The latest quarterly EMRS poll of state voting intention in Tasmania, conducted last week from a sample of 854 respondents, records Labor at just 22%, down six points from an already disastrous showing last time, although the pollsters’ charts suggest this to be part of a two-year pattern in which the Labor vote bounces up and down within the twenties. The Liberal vote is also down three points to a still commanding 49%, the drop making room for the rise of the Palmer United Party from 1% to 5%. The Greens are also up four points to 19%, their strongest showing since August last year. Kevin Bonham calculates this as an absolute majority for the Liberals with 13 or 14 seats out of 25, up from their present 10.

Below is a poll tracking chart derived from the full gamut of published polling from the current term, encompassing 14 EMRS and four ReachTEL polls. I’ve recalibrated the bias adjustments that probably marked the Greens down too hard last time (a tendency to inflate the Greens vote being a clear feature of EMRS polling in particular), which was based on federal election results that were complicated by the Andrew Wilkie factor in Denison. On top of the bias adjustment, the polling suggests that the Greens are pulling out of a lull that kicked in at the start of the year, with little change to major party support since the start of 2012.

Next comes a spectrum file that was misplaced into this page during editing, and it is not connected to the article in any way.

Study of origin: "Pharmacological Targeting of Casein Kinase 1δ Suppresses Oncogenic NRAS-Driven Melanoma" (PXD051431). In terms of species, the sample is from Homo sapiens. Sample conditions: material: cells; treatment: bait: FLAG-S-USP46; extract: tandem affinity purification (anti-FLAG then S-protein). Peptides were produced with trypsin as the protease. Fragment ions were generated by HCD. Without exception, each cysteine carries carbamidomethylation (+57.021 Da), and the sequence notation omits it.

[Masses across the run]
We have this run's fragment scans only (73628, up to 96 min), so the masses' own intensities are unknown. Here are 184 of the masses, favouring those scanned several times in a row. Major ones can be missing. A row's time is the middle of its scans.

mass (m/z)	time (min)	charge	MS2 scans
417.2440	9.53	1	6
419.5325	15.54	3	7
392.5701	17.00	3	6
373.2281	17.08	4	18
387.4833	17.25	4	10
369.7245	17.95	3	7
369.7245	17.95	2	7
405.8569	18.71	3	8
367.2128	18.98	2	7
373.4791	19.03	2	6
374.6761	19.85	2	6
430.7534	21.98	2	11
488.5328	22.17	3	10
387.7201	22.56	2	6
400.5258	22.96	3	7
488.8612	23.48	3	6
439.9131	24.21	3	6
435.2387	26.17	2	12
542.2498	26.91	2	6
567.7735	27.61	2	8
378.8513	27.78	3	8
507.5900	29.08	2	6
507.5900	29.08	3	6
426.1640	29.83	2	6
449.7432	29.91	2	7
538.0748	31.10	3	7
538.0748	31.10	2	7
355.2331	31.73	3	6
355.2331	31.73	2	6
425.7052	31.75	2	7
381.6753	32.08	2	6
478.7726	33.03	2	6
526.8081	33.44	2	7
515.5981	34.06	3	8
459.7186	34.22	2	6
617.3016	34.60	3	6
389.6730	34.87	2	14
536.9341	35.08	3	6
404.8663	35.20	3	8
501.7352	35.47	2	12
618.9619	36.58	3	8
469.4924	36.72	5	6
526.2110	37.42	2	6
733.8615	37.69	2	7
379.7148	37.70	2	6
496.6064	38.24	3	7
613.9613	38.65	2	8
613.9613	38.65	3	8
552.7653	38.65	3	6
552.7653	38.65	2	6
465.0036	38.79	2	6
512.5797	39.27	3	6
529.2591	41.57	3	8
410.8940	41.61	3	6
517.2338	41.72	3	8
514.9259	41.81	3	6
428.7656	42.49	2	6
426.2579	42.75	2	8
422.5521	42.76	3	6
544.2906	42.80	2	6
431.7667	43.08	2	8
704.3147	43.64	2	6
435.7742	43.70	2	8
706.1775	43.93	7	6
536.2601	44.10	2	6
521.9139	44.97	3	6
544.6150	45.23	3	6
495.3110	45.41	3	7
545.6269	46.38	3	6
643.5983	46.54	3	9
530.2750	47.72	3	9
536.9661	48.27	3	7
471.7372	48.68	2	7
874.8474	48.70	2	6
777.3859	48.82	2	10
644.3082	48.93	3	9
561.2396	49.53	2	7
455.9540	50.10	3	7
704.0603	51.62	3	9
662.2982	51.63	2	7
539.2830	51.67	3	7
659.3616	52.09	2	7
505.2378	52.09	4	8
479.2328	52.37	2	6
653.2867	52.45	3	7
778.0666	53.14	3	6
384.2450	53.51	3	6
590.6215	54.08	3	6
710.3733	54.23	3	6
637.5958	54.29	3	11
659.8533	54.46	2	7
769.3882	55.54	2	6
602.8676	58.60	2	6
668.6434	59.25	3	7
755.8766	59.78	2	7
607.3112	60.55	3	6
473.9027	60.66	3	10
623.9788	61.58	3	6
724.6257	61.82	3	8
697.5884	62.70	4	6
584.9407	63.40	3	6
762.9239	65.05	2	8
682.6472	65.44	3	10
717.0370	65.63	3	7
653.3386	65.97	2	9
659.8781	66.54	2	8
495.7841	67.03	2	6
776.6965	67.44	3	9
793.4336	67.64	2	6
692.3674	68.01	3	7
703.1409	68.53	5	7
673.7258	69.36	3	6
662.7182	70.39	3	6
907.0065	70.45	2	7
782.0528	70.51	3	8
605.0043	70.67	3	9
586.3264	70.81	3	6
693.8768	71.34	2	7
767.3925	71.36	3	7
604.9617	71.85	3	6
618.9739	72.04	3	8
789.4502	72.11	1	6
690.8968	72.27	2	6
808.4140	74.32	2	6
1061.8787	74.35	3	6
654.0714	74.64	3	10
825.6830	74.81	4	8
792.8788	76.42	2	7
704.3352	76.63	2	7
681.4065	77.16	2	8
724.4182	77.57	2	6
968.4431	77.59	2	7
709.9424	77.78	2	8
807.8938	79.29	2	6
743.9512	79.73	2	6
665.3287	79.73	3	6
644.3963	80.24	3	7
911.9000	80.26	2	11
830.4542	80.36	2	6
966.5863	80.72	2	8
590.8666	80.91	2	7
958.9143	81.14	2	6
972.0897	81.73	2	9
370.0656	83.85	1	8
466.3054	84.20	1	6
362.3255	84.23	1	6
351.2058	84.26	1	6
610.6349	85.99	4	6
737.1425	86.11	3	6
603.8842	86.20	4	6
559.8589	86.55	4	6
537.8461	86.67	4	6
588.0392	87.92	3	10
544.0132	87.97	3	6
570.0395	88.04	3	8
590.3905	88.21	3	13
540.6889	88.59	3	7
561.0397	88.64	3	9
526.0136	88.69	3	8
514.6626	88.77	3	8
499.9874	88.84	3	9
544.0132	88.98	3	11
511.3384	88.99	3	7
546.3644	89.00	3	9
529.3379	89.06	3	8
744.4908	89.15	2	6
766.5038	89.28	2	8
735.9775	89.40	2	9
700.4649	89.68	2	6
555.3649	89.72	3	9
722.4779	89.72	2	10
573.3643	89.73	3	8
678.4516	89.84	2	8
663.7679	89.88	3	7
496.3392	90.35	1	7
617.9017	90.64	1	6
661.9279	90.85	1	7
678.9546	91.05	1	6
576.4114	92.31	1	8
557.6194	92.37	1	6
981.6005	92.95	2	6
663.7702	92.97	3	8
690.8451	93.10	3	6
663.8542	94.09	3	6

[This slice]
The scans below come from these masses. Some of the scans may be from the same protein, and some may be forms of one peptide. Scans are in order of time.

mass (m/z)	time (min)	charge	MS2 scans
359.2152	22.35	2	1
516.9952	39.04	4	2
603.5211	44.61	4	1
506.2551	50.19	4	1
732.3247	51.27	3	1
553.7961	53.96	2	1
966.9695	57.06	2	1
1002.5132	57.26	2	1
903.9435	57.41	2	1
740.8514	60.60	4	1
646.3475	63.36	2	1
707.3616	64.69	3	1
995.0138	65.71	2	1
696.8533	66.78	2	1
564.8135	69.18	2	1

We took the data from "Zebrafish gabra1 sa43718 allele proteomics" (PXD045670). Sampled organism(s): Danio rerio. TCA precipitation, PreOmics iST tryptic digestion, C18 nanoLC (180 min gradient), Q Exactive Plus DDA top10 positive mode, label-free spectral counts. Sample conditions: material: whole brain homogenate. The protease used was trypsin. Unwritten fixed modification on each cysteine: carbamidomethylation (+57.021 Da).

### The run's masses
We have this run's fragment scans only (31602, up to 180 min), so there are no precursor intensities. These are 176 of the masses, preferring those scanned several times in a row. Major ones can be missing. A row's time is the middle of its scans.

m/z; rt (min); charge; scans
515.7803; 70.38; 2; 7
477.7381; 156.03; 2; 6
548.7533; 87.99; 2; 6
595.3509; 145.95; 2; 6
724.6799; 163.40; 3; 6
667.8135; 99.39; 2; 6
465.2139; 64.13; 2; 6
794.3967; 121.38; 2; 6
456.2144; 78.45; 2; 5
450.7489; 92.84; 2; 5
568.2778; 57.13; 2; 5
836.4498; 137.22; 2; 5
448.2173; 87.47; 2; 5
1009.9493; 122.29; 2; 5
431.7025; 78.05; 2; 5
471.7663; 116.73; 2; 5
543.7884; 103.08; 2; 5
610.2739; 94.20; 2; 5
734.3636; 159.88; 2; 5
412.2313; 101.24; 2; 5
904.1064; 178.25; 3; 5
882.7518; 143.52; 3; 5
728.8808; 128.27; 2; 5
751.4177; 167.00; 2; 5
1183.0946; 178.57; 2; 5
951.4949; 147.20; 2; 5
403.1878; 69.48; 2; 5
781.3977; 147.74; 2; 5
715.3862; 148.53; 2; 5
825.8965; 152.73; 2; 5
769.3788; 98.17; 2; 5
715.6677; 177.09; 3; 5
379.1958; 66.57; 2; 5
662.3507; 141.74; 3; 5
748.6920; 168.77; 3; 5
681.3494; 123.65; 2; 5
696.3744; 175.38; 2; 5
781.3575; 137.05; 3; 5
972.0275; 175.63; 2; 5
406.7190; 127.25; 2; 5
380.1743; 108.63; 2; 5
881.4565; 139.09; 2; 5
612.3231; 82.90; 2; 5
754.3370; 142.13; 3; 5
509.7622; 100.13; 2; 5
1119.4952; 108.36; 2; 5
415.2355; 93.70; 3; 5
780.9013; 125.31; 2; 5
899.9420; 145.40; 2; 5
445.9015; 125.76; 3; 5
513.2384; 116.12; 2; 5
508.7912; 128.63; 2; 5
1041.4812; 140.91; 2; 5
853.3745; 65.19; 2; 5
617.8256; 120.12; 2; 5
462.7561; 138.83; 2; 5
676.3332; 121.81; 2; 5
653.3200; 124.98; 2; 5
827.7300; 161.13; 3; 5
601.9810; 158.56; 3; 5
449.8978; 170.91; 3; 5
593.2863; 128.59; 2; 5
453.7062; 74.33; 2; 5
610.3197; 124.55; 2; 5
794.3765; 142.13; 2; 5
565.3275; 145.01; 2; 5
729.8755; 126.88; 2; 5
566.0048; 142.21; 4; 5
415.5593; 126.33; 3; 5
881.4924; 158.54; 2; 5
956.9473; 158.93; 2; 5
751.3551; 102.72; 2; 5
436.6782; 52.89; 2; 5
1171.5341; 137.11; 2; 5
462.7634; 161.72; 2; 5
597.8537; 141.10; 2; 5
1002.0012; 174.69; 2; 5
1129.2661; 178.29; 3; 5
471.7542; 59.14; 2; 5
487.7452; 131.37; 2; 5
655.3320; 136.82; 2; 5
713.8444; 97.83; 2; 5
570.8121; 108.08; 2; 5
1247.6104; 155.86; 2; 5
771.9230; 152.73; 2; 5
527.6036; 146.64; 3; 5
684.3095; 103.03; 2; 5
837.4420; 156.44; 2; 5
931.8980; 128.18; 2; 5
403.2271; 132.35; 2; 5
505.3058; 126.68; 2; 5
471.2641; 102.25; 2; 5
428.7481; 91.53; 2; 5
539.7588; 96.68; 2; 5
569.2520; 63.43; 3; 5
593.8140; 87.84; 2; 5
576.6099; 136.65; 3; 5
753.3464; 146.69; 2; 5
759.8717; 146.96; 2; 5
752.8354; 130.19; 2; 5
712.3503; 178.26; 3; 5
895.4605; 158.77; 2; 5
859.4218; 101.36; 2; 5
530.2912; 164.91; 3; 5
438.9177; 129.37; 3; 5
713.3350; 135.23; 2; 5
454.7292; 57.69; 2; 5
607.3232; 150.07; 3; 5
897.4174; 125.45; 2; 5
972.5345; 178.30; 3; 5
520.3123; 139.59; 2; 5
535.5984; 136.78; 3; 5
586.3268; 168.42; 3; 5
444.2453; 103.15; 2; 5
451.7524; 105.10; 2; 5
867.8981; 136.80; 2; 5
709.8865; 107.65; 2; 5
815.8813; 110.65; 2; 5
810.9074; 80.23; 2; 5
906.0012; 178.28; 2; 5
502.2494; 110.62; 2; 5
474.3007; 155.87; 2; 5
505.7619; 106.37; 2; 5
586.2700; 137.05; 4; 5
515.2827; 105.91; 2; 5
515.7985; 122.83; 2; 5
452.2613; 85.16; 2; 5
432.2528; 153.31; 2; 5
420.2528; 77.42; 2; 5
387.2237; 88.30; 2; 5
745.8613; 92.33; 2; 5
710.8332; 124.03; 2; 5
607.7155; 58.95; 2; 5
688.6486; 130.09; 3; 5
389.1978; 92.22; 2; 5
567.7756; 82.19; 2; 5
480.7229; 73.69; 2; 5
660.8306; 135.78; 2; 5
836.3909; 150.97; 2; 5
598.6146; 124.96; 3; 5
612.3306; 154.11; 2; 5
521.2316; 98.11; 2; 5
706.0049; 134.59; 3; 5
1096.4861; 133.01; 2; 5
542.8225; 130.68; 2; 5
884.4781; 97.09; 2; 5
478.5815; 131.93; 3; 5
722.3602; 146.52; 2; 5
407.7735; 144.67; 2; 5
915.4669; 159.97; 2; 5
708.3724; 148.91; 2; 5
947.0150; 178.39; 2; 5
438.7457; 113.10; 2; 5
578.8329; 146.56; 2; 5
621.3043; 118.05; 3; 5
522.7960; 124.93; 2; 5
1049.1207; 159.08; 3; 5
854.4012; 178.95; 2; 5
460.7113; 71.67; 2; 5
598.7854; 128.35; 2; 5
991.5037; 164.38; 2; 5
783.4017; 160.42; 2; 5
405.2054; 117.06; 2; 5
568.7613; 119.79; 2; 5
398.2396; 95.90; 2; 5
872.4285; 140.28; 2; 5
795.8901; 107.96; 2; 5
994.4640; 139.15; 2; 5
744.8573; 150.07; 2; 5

The Burnie Advocate also reports that a ReachTEL poll of 657 respondents commissioned, for some reason, by the Nationals puts support for the Liberals across the northern and central Tasmanian electorates of Lyons, Bass and Braddon at 52% compared with 26% for Labor and 13% for the Greens, adding to the impression that the Liberals are very well placed to win third seats in each electorate, which would very likely secure them a parliamentary majority.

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